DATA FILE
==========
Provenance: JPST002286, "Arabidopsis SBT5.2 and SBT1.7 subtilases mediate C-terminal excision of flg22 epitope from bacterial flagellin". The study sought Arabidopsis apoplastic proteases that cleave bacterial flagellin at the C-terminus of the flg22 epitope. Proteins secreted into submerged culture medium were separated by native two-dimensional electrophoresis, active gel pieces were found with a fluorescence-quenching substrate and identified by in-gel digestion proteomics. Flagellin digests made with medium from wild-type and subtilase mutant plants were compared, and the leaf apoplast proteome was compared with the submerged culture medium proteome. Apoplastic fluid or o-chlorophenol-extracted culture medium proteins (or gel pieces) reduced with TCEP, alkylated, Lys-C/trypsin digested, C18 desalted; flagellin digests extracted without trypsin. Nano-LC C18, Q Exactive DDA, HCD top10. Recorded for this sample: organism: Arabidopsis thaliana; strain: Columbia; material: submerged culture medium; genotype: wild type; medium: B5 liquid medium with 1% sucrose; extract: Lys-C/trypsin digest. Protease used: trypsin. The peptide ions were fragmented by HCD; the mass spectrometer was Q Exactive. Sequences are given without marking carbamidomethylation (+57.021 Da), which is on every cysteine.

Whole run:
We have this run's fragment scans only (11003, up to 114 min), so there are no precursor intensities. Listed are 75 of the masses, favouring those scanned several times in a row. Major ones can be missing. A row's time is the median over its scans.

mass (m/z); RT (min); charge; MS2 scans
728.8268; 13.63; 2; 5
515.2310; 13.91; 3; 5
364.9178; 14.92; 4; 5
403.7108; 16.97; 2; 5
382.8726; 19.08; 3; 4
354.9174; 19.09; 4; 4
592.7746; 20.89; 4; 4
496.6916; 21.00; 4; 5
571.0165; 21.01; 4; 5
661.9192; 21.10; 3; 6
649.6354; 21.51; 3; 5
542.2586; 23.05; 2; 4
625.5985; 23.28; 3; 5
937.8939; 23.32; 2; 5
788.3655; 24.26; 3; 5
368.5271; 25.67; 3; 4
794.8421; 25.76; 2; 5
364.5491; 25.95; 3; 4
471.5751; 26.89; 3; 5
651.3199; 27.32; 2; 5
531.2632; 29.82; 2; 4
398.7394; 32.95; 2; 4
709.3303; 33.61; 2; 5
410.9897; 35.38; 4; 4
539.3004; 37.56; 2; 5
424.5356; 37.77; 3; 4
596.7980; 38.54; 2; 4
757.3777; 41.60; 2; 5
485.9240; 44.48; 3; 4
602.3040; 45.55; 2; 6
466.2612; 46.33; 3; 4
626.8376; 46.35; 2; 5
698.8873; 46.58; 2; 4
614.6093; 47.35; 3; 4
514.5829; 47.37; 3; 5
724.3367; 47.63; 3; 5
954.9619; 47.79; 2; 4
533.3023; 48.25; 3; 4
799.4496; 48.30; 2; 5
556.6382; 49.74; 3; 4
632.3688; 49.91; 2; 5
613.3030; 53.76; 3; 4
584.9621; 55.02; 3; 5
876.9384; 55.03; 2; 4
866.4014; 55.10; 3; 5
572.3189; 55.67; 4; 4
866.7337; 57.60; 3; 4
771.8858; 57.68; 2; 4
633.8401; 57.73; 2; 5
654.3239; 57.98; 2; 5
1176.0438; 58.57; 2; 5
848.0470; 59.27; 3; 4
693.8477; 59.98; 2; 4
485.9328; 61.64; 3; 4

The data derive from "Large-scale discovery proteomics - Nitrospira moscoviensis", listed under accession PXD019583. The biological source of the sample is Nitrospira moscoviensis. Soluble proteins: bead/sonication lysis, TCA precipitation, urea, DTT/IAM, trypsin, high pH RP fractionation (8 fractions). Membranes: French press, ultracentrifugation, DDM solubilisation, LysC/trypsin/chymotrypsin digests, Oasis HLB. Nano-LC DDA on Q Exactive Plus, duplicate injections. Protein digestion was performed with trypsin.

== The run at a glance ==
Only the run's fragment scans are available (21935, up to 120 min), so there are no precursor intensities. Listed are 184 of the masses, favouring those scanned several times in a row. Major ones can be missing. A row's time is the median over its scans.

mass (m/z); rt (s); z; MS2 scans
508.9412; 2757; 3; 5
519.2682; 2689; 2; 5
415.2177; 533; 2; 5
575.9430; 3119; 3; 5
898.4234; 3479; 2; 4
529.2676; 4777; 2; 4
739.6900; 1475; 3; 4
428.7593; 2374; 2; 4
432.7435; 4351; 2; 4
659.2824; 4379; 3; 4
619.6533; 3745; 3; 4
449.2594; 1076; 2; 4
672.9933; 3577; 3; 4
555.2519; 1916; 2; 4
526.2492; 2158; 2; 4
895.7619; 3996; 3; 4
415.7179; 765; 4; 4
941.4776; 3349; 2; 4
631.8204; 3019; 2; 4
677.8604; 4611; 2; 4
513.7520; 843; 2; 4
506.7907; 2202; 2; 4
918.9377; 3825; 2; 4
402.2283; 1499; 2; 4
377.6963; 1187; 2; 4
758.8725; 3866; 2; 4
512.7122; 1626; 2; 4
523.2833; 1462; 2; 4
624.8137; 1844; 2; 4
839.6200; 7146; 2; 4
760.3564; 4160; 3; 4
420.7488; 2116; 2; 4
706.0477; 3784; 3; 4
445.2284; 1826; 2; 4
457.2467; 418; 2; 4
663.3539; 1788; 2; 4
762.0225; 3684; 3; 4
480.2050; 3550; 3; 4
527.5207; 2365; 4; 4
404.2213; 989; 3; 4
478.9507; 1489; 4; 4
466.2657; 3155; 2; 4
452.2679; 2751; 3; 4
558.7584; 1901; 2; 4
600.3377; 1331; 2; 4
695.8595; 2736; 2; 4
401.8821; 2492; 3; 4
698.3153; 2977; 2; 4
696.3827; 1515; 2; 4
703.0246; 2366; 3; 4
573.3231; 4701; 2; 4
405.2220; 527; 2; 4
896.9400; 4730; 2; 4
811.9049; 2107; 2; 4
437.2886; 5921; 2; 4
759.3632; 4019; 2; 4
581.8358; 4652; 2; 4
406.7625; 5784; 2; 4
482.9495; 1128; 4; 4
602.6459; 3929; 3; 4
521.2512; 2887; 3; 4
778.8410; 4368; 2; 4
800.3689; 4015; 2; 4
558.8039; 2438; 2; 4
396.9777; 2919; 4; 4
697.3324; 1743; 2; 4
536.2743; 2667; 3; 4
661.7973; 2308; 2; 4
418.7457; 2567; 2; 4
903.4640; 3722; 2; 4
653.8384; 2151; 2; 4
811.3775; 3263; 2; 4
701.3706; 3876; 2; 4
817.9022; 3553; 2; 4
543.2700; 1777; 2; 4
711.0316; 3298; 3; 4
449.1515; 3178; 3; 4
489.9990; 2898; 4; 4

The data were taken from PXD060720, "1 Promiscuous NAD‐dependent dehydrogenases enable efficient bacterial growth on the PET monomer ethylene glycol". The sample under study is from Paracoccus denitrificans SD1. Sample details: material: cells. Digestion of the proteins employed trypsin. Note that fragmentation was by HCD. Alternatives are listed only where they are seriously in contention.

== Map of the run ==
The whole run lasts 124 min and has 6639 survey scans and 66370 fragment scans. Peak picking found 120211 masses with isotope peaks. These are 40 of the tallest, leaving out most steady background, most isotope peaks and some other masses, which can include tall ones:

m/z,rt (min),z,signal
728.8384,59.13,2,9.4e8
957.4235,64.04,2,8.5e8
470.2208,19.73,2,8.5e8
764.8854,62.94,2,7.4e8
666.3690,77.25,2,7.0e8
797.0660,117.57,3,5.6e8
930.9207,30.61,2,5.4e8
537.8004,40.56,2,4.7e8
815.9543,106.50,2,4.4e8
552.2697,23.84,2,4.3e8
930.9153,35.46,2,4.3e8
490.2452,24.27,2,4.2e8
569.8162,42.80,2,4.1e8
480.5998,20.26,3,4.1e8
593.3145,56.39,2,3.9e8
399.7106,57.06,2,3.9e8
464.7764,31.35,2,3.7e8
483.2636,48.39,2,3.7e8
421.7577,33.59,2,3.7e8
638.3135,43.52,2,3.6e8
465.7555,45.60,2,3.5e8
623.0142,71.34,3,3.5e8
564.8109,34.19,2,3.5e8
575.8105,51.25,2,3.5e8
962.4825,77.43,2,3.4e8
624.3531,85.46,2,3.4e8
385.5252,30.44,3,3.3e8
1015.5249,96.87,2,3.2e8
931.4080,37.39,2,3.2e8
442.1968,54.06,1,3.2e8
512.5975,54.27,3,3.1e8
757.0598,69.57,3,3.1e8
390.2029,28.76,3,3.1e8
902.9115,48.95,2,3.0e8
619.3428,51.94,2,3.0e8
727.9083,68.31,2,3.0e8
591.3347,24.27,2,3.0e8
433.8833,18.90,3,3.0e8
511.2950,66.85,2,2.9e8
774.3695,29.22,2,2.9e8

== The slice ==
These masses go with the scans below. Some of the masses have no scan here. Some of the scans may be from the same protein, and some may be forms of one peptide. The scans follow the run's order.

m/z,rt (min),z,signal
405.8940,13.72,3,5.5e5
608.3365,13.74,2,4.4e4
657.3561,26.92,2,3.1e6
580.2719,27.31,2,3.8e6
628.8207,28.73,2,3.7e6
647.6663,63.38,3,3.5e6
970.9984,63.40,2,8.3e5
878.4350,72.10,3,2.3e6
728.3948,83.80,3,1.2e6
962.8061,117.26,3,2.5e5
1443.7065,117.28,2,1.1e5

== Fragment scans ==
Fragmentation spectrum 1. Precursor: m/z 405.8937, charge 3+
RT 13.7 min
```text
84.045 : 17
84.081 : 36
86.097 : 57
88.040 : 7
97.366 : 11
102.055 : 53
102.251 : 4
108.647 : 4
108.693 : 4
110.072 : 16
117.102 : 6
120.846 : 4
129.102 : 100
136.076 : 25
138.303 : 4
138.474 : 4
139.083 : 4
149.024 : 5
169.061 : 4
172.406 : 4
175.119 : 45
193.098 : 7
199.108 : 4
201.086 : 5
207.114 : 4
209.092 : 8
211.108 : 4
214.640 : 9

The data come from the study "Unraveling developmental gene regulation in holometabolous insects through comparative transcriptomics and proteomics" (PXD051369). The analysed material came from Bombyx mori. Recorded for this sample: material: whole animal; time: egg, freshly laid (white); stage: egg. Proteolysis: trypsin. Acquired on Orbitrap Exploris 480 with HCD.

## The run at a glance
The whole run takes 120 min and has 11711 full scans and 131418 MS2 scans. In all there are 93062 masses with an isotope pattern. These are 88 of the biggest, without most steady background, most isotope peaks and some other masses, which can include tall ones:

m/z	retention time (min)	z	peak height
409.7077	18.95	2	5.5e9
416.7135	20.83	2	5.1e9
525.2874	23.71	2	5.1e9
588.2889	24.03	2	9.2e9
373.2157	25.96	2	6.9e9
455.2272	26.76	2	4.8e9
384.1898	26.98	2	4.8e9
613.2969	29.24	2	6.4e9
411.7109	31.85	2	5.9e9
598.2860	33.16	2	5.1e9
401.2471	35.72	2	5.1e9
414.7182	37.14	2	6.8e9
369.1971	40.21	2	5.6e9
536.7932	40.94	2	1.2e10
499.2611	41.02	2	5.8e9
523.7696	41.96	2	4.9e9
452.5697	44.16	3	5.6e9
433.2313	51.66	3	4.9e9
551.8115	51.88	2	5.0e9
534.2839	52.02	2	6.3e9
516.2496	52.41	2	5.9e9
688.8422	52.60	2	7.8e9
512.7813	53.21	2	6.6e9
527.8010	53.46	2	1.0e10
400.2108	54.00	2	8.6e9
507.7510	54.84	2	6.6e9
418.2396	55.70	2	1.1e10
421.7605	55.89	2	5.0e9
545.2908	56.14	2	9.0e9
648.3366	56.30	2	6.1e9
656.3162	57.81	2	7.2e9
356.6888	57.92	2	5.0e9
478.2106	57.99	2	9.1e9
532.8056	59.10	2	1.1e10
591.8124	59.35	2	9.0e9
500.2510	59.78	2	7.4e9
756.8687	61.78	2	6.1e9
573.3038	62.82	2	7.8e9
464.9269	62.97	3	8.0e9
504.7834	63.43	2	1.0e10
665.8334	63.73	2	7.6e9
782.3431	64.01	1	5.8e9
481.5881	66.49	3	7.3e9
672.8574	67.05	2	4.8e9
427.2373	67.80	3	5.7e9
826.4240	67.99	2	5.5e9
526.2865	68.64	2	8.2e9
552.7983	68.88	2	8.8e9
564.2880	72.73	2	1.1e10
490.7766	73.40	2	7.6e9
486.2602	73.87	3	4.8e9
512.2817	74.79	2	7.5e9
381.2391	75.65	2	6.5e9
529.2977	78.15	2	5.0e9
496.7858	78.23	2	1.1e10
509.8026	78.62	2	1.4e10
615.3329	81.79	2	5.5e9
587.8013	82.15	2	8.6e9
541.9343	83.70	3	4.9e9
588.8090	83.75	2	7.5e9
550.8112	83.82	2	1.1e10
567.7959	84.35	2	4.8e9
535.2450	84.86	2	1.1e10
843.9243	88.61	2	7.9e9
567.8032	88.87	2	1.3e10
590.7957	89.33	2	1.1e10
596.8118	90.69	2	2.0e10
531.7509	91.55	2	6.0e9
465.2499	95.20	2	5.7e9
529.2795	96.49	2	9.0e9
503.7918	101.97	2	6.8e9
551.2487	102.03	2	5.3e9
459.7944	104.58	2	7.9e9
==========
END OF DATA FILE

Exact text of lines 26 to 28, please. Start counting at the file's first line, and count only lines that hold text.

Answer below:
398.7394; 32.95; 2; 4
709.3303; 33.61; 2; 5
410.9897; 35.38; 4; 4